How to pay less in taxes by making smart investment decisions


By this time of the year, you probably have already filed your income tax return or have the finish line in sight. And through it all, you probably have asked yourself: What else can I do to shave the tax bite on my investment portfolio?

Actually, there’s a lot that can be done, as several types of investments offer at least modest tax-shaving potential. And for the most part, these investment tax benefits weren’t undercut by tax reform.

These are some of the more popular choices:

IRAs: Plenty of versatility

Individual Retirement Accounts aren’t a type of investment but rather a type of account, into which you can place all sorts of stuff and receive tax benefits. All IRAs offer tax-deferred growth of your investment dollars. After that, things get more complex but also more beneficial.

With traditional IRAs, you essentially can deduct the money you put into an account. Then, as noted, it builds up tax-deferred until you withdraw it, when your contributions and gains are taxed as ordinary income.

If you withdraw money prematurely, generally before age 59½, you face a 10% penalty. You also need to start taking withdrawals by around age 70½ or an even bigger 50% penalty could apply.

One nice thing about IRAs: you typically can make a contribution as late as April 15 and apply the deduction to reduce your tax bill for the prior year. Fidelity Investments reports that 33% of all the 2018 IRA contributions made by its customers came in during the three weeks leading up to the April 15 deadline.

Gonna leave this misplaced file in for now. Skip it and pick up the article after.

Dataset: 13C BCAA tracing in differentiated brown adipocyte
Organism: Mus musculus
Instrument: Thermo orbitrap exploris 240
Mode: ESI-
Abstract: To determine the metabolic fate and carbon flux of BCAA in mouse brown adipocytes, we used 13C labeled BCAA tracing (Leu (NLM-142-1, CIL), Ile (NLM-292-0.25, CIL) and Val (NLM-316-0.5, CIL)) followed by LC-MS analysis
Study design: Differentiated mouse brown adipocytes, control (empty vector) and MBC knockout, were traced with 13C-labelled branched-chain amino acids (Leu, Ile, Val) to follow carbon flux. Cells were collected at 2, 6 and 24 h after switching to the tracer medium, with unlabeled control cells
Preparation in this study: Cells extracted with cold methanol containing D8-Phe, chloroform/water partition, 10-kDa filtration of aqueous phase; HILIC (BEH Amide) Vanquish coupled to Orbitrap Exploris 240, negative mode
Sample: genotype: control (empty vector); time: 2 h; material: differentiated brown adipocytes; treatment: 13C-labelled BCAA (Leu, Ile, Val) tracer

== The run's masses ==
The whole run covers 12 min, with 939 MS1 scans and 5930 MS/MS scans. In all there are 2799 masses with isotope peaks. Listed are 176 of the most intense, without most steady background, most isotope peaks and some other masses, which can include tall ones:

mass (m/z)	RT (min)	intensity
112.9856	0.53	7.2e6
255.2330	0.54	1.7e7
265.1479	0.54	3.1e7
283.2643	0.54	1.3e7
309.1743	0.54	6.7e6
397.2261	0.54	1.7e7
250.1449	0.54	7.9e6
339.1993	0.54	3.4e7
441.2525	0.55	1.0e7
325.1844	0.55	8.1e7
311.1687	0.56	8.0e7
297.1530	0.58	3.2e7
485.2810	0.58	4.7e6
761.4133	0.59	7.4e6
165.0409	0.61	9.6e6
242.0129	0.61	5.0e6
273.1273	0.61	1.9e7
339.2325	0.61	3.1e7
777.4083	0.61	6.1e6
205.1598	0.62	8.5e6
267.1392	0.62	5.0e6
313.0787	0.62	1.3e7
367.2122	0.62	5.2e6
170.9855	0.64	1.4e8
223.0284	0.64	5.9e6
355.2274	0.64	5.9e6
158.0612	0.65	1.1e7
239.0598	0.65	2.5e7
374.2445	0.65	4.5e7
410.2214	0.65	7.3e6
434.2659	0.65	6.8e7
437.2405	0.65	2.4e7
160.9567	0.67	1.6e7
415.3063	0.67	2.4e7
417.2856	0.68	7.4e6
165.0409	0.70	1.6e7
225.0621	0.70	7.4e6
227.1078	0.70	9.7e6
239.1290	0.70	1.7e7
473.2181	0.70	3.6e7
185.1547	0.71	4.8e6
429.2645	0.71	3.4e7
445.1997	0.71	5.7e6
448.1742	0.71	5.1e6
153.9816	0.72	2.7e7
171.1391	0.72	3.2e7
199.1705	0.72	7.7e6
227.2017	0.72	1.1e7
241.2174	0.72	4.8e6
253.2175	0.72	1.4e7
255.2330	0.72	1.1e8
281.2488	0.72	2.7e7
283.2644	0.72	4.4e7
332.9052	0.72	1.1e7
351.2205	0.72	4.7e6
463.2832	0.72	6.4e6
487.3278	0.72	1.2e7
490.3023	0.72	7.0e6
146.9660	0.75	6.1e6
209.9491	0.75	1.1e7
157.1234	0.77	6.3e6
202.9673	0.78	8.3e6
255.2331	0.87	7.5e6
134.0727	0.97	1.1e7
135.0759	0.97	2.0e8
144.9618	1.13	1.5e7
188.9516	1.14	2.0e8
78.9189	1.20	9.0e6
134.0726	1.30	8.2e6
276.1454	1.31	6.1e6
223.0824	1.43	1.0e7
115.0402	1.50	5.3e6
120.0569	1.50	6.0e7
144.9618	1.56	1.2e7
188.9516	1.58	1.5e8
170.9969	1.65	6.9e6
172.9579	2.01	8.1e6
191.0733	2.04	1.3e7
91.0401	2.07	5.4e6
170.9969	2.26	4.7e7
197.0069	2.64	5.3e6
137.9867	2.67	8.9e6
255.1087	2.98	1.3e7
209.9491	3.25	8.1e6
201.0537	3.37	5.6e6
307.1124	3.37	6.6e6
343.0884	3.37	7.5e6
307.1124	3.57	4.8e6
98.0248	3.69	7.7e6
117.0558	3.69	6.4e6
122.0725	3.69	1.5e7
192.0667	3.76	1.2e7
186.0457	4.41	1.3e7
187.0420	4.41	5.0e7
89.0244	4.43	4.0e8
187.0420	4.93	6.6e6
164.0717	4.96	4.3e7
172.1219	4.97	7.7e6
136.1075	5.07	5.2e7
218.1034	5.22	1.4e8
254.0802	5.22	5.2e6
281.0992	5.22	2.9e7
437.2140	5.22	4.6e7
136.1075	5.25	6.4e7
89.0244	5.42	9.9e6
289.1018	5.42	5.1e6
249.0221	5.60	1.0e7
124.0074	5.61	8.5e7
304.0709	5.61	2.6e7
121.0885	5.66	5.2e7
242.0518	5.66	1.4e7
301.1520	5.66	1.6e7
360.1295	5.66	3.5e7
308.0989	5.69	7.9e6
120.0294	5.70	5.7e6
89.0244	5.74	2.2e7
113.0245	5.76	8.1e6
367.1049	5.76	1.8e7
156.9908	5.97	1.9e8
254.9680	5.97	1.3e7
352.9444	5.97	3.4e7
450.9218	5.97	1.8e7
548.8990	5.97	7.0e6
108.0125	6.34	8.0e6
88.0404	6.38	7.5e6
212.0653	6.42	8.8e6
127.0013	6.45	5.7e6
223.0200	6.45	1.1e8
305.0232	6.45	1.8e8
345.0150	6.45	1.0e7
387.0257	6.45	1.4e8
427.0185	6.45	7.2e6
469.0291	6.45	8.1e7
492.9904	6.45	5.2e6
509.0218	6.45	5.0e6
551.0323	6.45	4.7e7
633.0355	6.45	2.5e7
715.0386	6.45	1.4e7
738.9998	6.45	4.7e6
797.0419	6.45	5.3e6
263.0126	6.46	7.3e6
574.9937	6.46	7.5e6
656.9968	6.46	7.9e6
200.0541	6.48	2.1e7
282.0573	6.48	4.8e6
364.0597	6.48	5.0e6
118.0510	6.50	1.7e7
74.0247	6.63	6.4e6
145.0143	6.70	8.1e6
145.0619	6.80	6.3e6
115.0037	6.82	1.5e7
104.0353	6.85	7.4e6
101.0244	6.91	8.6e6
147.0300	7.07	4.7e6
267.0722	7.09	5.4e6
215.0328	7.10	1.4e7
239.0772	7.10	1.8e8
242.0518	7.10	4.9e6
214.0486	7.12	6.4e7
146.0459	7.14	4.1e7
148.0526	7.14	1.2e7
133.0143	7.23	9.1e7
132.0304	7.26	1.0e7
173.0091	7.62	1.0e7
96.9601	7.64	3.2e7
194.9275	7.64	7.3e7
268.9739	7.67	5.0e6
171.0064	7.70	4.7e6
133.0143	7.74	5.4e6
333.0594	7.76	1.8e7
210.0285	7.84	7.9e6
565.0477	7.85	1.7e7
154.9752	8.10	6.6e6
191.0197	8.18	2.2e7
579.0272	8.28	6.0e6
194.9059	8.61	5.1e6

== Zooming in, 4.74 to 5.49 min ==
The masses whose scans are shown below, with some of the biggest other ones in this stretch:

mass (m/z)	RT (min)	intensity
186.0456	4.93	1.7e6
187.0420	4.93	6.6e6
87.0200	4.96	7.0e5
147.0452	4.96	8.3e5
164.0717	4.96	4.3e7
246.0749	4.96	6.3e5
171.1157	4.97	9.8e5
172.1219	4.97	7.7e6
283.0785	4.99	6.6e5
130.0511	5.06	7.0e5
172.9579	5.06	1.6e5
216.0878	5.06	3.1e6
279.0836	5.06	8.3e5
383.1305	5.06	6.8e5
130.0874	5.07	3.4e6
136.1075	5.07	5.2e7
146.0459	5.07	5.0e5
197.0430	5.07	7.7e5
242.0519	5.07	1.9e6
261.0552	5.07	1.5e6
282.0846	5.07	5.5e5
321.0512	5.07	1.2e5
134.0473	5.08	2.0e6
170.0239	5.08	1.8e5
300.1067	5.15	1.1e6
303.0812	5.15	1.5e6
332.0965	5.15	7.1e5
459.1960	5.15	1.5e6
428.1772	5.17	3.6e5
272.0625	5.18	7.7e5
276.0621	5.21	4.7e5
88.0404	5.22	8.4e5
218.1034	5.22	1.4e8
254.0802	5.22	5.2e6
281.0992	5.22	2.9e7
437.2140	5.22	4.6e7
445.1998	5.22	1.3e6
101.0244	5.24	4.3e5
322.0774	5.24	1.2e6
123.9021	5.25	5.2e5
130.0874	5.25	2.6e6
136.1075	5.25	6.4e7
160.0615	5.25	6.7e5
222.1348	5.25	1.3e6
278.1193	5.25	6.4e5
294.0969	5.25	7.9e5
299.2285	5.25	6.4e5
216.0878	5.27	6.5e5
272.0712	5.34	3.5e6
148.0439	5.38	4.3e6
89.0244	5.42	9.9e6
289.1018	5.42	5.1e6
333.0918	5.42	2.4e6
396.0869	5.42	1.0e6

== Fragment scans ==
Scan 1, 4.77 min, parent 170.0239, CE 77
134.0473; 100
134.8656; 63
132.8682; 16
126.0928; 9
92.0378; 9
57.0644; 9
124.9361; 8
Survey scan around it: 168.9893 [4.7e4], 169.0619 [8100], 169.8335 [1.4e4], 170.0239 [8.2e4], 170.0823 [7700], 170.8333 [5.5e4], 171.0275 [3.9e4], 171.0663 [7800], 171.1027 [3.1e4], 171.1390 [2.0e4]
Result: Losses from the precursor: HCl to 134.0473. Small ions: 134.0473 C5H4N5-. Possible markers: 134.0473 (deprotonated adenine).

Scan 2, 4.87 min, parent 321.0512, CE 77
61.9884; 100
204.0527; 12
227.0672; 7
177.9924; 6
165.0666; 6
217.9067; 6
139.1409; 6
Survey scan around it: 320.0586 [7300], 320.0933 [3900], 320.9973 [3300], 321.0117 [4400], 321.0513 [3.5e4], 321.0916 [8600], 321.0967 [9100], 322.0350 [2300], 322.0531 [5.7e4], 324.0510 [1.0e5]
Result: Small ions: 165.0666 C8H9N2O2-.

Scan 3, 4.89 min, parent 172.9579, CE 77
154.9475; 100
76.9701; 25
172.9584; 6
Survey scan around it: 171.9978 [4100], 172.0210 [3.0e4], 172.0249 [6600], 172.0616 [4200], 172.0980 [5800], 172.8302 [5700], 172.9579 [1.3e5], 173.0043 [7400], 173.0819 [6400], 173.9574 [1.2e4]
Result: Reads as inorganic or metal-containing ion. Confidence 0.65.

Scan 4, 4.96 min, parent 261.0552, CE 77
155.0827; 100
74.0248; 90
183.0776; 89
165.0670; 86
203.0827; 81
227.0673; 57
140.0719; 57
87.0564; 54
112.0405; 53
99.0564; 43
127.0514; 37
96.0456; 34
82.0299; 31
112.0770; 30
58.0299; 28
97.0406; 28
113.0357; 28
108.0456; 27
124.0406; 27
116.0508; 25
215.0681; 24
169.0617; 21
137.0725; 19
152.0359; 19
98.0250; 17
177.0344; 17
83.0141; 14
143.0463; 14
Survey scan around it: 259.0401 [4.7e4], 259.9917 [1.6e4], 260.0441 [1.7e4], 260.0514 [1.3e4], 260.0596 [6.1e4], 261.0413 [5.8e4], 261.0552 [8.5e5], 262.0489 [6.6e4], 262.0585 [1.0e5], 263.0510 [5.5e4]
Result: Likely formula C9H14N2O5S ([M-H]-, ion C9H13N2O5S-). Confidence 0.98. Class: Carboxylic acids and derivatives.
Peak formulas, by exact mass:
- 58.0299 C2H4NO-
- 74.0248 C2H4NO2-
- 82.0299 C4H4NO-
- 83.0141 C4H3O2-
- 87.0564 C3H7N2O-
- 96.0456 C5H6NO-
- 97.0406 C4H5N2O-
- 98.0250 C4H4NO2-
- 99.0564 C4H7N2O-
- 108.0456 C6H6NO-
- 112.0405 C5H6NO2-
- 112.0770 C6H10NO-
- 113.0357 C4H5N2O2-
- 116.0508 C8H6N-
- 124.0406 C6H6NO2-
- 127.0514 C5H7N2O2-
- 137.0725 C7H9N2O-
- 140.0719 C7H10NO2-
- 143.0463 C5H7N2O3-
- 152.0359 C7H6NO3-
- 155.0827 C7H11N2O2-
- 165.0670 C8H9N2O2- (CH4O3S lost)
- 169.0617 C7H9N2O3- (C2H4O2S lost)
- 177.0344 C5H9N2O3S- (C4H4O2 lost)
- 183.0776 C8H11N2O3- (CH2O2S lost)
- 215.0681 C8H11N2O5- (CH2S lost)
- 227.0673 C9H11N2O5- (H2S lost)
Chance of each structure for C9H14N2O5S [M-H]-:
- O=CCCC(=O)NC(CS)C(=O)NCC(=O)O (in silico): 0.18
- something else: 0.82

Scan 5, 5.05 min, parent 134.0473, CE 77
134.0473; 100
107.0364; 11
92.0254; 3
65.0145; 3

With Roth IRAs, the tax benefits are reversed: You don’t get a deduction up front but you also don’t pay taxes on withdrawals (assuming you meet minimum-holding period requirements). With Roths, there are also no required minimum distributions starting around 70½.

Matches boost 401(k) accounts

As good as IRAs can be, more contributions have been flowing into workplace 401(k)-style retirement accounts.

From a tax standpoint, 401(k) plans work like traditional IRAs, in that you get a deduction on contributions, your gains build up tax-free, then you face regular taxes on withdrawals. Many employers also offer a Roth 401(k) option, meaning you would forsake the deduction but your withdrawals would come out tax-free.

Several factors explain why 401(k)s are popular. Matching funds are a big one, as many employers will encourage you to save by pitching in perhaps 50 cents for every dollar you invest, up to certain limits. Also, the accounts are convenient in that the money is diverted automatically from each paycheck, without you having to think about each investment decision.

But while people are putting more new money into 401(k) plans, a lot of that cash will wind up in an IRA eventually. When leaving jobs, workers can choose to retain the tax deferral on their accounts by rolling the money into an IRA. In fact, IRA dollar volumes have been boosted much more by rollovers in recent years than by new contributions…..Read more>>